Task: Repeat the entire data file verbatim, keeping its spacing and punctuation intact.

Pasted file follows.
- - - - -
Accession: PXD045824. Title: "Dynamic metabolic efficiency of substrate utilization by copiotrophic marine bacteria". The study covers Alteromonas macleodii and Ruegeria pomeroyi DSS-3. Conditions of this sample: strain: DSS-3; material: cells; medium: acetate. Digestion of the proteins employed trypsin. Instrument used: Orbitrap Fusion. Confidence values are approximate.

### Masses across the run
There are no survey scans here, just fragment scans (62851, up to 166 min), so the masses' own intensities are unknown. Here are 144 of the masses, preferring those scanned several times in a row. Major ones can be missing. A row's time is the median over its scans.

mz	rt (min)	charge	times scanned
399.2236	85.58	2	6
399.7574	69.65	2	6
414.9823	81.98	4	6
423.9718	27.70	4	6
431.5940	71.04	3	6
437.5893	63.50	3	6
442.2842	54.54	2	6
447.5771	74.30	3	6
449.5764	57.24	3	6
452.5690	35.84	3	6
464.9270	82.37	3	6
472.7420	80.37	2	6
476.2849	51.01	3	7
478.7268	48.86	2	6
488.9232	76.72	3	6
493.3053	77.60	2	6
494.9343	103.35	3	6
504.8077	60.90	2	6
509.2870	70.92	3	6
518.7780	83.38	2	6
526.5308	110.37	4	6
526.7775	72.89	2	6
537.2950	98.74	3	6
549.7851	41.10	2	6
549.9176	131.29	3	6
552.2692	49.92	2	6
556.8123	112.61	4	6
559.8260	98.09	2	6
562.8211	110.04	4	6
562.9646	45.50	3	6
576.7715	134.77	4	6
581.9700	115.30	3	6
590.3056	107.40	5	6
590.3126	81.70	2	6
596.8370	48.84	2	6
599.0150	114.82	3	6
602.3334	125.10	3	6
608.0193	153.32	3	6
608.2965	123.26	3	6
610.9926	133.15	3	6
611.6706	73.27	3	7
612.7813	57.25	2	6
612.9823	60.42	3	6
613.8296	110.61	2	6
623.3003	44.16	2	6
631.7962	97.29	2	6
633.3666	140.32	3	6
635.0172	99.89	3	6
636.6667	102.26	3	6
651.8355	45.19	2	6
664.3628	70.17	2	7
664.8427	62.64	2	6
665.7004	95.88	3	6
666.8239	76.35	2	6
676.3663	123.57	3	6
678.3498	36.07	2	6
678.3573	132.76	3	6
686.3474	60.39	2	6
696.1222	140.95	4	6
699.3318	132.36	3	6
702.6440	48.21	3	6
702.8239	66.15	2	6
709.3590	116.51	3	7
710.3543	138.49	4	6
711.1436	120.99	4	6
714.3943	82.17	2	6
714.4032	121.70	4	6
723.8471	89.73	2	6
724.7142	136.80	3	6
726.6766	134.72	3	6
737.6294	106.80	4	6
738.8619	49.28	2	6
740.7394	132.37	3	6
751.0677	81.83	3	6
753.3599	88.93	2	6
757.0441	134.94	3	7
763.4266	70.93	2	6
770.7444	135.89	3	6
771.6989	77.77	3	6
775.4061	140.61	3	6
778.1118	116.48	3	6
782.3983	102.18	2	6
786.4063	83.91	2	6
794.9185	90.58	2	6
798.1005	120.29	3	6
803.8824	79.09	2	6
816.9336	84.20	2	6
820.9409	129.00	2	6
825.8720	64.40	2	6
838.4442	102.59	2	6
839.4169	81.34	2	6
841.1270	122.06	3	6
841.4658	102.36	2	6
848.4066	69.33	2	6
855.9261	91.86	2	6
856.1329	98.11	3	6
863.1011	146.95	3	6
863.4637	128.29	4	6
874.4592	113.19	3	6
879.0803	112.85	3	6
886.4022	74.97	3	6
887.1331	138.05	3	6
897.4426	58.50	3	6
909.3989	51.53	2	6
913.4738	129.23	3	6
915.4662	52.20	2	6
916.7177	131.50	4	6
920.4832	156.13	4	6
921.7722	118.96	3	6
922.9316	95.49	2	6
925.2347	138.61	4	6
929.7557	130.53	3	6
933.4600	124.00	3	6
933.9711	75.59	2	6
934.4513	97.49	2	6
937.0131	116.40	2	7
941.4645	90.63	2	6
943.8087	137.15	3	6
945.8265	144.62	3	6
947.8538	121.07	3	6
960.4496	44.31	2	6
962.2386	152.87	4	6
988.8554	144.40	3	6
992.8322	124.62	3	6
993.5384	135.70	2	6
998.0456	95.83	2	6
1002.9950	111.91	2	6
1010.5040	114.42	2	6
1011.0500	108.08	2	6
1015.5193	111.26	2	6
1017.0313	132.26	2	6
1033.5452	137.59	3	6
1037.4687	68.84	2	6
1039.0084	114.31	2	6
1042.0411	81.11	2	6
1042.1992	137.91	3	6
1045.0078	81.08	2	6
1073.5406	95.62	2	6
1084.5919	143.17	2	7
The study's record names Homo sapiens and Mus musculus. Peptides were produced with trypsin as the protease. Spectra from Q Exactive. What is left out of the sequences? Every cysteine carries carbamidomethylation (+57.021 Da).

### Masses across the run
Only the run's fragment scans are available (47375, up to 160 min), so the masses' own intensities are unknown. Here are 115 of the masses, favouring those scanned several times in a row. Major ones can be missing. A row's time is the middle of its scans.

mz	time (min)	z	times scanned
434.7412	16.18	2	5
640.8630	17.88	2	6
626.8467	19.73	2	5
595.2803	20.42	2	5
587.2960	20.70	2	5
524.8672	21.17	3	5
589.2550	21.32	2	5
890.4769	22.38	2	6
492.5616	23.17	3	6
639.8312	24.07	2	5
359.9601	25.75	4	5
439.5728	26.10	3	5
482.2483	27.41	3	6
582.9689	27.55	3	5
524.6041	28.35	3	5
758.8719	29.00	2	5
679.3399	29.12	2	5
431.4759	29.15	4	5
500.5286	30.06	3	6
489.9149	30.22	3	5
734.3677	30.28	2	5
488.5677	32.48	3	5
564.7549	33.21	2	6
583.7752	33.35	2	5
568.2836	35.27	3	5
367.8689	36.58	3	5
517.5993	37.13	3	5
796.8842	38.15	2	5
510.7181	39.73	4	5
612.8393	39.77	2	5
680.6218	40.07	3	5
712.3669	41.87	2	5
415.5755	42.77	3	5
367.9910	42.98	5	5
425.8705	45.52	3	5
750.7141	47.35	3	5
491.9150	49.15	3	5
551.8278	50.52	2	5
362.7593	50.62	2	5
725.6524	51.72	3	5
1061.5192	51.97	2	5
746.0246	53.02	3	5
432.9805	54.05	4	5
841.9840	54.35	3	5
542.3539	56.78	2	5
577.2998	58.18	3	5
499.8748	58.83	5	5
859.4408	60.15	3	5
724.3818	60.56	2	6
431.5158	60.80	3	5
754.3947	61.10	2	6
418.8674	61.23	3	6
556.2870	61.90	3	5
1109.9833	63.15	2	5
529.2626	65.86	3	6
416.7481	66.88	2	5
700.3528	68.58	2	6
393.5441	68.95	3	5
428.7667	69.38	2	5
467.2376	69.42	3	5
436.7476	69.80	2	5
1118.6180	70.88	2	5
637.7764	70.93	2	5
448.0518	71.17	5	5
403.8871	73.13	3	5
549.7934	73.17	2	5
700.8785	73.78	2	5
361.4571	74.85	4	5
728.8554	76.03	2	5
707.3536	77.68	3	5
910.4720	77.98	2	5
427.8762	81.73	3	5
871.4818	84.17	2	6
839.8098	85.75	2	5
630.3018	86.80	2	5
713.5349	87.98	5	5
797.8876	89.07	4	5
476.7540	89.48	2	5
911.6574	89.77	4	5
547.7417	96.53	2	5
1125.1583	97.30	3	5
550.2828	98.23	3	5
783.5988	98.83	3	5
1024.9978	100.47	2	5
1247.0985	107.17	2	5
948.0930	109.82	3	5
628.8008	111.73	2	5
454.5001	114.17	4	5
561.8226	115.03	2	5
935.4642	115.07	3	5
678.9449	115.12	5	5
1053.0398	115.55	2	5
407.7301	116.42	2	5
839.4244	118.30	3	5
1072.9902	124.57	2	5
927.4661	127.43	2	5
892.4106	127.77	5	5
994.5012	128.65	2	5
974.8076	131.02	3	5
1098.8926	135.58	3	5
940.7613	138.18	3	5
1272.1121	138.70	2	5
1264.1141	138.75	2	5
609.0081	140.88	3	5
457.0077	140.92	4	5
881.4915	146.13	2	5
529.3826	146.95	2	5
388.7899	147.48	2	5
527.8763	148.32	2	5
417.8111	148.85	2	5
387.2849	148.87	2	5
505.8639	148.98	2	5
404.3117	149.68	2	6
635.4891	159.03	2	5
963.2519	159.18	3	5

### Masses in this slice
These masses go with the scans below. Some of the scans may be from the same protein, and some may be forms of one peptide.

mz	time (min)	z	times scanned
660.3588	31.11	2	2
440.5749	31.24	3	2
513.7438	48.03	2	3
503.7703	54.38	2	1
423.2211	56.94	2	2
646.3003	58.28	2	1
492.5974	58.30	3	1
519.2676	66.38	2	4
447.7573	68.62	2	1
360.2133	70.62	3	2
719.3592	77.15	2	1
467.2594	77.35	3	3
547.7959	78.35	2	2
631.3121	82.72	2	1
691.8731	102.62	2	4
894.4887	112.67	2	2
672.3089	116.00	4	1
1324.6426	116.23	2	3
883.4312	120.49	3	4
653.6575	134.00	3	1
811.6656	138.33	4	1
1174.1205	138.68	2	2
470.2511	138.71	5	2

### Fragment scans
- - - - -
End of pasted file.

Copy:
Accession: PXD045824. Title: "Dynamic metabolic efficiency of substrate utilization by copiotrophic marine bacteria". The study covers Alteromonas macleodii and Ruegeria pomeroyi DSS-3. Conditions of this sample: strain: DSS-3; material: cells; medium: acetate. Digestion of the proteins employed trypsin. Instrument used: Orbitrap Fusion. Confidence values are approximate.

### Masses across the run
There are no survey scans here, just fragment scans (62851, up to 166 min), so the masses' own intensities are unknown. Here are 144 of the masses, preferring those scanned several times in a row. Major ones can be missing. A row's time is the median over its scans.

mz	rt (min)	charge	times scanned
399.2236	85.58	2	6
399.7574	69.65	2	6
414.9823	81.98	4	6
423.9718	27.70	4	6
431.5940	71.04	3	6
437.5893	63.50	3	6
442.2842	54.54	2	6
447.5771	74.30	3	6
449.5764	57.24	3	6
452.5690	35.84	3	6
464.9270	82.37	3	6
472.7420	80.37	2	6
476.2849	51.01	3	7
478.7268	48.86	2	6
488.9232	76.72	3	6
493.3053	77.60	2	6
494.9343	103.35	3	6
504.8077	60.90	2	6
509.2870	70.92	3	6
518.7780	83.38	2	6
526.5308	110.37	4	6
526.7775	72.89	2	6
537.2950	98.74	3	6
549.7851	41.10	2	6
549.9176	131.29	3	6
552.2692	49.92	2	6
556.8123	112.61	4	6
559.8260	98.09	2	6
562.8211	110.04	4	6
562.9646	45.50	3	6
576.7715	134.77	4	6
581.9700	115.30	3	6
590.3056	107.40	5	6
590.3126	81.70	2	6
596.8370	48.84	2	6
599.0150	114.82	3	6
602.3334	125.10	3	6
608.0193	153.32	3	6
608.2965	123.26	3	6
610.9926	133.15	3	6
611.6706	73.27	3	7
612.7813	57.25	2	6
612.9823	60.42	3	6
613.8296	110.61	2	6
623.3003	44.16	2	6
631.7962	97.29	2	6
633.3666	140.32	3	6
635.0172	99.89	3	6
636.6667	102.26	3	6
651.8355	45.19	2	6
664.3628	70.17	2	7
664.8427	62.64	2	6
665.7004	95.88	3	6
666.8239	76.35	2	6
676.3663	123.57	3	6
678.3498	36.07	2	6
678.3573	132.76	3	6
686.3474	60.39	2	6
696.1222	140.95	4	6
699.3318	132.36	3	6
702.6440	48.21	3	6
702.8239	66.15	2	6
709.3590	116.51	3	7
710.3543	138.49	4	6
711.1436	120.99	4	6
714.3943	82.17	2	6
714.4032	121.70	4	6
723.8471	89.73	2	6
724.7142	136.80	3	6
726.6766	134.72	3	6
737.6294	106.80	4	6
738.8619	49.28	2	6
740.7394	132.37	3	6
751.0677	81.83	3	6
753.3599	88.93	2	6
757.0441	134.94	3	7
763.4266	70.93	2	6
770.7444	135.89	3	6
771.6989	77.77	3	6
775.4061	140.61	3	6
778.1118	116.48	3	6
782.3983	102.18	2	6
786.4063	83.91	2	6
794.9185	90.58	2	6
798.1005	120.29	3	6
803.8824	79.09	2	6
816.9336	84.20	2	6
820.9409	129.00	2	6
825.8720	64.40	2	6
838.4442	102.59	2	6
839.4169	81.34	2	6
841.1270	122.06	3	6
841.4658	102.36	2	6
848.4066	69.33	2	6
855.9261	91.86	2	6
856.1329	98.11	3	6
863.1011	146.95	3	6
863.4637	128.29	4	6
874.4592	113.19	3	6
879.0803	112.85	3	6
886.4022	74.97	3	6
887.1331	138.05	3	6
897.4426	58.50	3	6
909.3989	51.53	2	6
913.4738	129.23	3	6
915.4662	52.20	2	6
916.7177	131.50	4	6
920.4832	156.13	4	6
921.7722	118.96	3	6
922.9316	95.49	2	6
925.2347	138.61	4	6
929.7557	130.53	3	6
933.4600	124.00	3	6
933.9711	75.59	2	6
934.4513	97.49	2	6
937.0131	116.40	2	7
941.4645	90.63	2	6
943.8087	137.15	3	6
945.8265	144.62	3	6
947.8538	121.07	3	6
960.4496	44.31	2	6
962.2386	152.87	4	6
988.8554	144.40	3	6
992.8322	124.62	3	6
993.5384	135.70	2	6
998.0456	95.83	2	6
1002.9950	111.91	2	6
1010.5040	114.42	2	6
1011.0500	108.08	2	6
1015.5193	111.26	2	6
1017.0313	132.26	2	6
1033.5452	137.59	3	6
1037.4687	68.84	2	6
1039.0084	114.31	2	6
1042.0411	81.11	2	6
1042.1992	137.91	3	6
1045.0078	81.08	2	6
1073.5406	95.62	2	6
1084.5919	143.17	2	7
The study's record names Homo sapiens and Mus musculus. Peptides were produced with trypsin as the protease. Spectra from Q Exactive. What is left out of the sequences? Every cysteine carries carbamidomethylation (+57.021 Da).

### Masses across the run
Only the run's fragment scans are available (47375, up to 160 min), so the masses' own intensities are unknown. Here are 115 of the masses, favouring those scanned several times in a row. Major ones can be missing. A row's time is the middle of its scans.

mz	time (min)	z	times scanned
434.7412	16.18	2	5
640.8630	17.88	2	6
626.8467	19.73	2	5
595.2803	20.42	2	5
587.2960	20.70	2	5
524.8672	21.17	3	5
589.2550	21.32	2	5
890.4769	22.38	2	6
492.5616	23.17	3	6
639.8312	24.07	2	5
359.9601	25.75	4	5
439.5728	26.10	3	5
482.2483	27.41	3	6
582.9689	27.55	3	5
524.6041	28.35	3	5
758.8719	29.00	2	5
679.3399	29.12	2	5
431.4759	29.15	4	5
500.5286	30.06	3	6
489.9149	30.22	3	5
734.3677	30.28	2	5
488.5677	32.48	3	5
564.7549	33.21	2	6
583.7752	33.35	2	5
568.2836	35.27	3	5
367.8689	36.58	3	5
517.5993	37.13	3	5
796.8842	38.15	2	5
510.7181	39.73	4	5
612.8393	39.77	2	5
680.6218	40.07	3	5
712.3669	41.87	2	5
415.5755	42.77	3	5
367.9910	42.98	5	5
425.8705	45.52	3	5
750.7141	47.35	3	5
491.9150	49.15	3	5
551.8278	50.52	2	5
362.7593	50.62	2	5
725.6524	51.72	3	5
1061.5192	51.97	2	5
746.0246	53.02	3	5
432.9805	54.05	4	5
841.9840	54.35	3	5
542.3539	56.78	2	5
577.2998	58.18	3	5
499.8748	58.83	5	5
859.4408	60.15	3	5
724.3818	60.56	2	6
431.5158	60.80	3	5
754.3947	61.10	2	6
418.8674	61.23	3	6
556.2870	61.90	3	5
1109.9833	63.15	2	5
529.2626	65.86	3	6
416.7481	66.88	2	5
700.3528	68.58	2	6
393.5441	68.95	3	5
428.7667	69.38	2	5
467.2376	69.42	3	5
436.7476	69.80	2	5
1118.6180	70.88	2	5
637.7764	70.93	2	5
448.0518	71.17	5	5
403.8871	73.13	3	5
549.7934	73.17	2	5
700.8785	73.78	2	5
361.4571	74.85	4	5
728.8554	76.03	2	5
707.3536	77.68	3	5
910.4720	77.98	2	5
427.8762	81.73	3	5
871.4818	84.17	2	6
839.8098	85.75	2	5
630.3018	86.80	2	5
713.5349	87.98	5	5
797.8876	89.07	4	5
476.7540	89.48	2	5
911.6574	89.77	4	5
547.7417	96.53	2	5
1125.1583	97.30	3	5
550.2828	98.23	3	5
783.5988	98.83	3	5
1024.9978	100.47	2	5
1247.0985	107.17	2	5
948.0930	109.82	3	5
628.8008	111.73	2	5
454.5001	114.17	4	5
561.8226	115.03	2	5
935.4642	115.07	3	5
678.9449	115.12	5	5
1053.0398	115.55	2	5
407.7301	116.42	2	5
839.4244	118.30	3	5
1072.9902	124.57	2	5
927.4661	127.43	2	5
892.4106	127.77	5	5
994.5012	128.65	2	5
974.8076	131.02	3	5
1098.8926	135.58	3	5
940.7613	138.18	3	5
1272.1121	138.70	2	5
1264.1141	138.75	2	5
609.0081	140.88	3	5
457.0077	140.92	4	5
881.4915	146.13	2	5
529.3826	146.95	2	5
388.7899	147.48	2	5
527.8763	148.32	2	5
417.8111	148.85	2	5
387.2849	148.87	2	5
505.8639	148.98	2	5
404.3117	149.68	2	6
635.4891	159.03	2	5
963.2519	159.18	3	5

### Masses in this slice
These masses go with the scans below. Some of the scans may be from the same protein, and some may be forms of one peptide.

mz	time (min)	z	times scanned
660.3588	31.11	2	2
440.5749	31.24	3	2
513.7438	48.03	2	3
503.7703	54.38	2	1
423.2211	56.94	2	2
646.3003	58.28	2	1
492.5974	58.30	3	1
519.2676	66.38	2	4
447.7573	68.62	2	1
360.2133	70.62	3	2
719.3592	77.15	2	1
467.2594	77.35	3	3
547.7959	78.35	2	2
631.3121	82.72	2	1
691.8731	102.62	2	4
894.4887	112.67	2	2
672.3089	116.00	4	1
1324.6426	116.23	2	3
883.4312	120.49	3	4
653.6575	134.00	3	1
811.6656	138.33	4	1
1174.1205	138.68	2	2
470.2511	138.71	5	2

### Fragment scans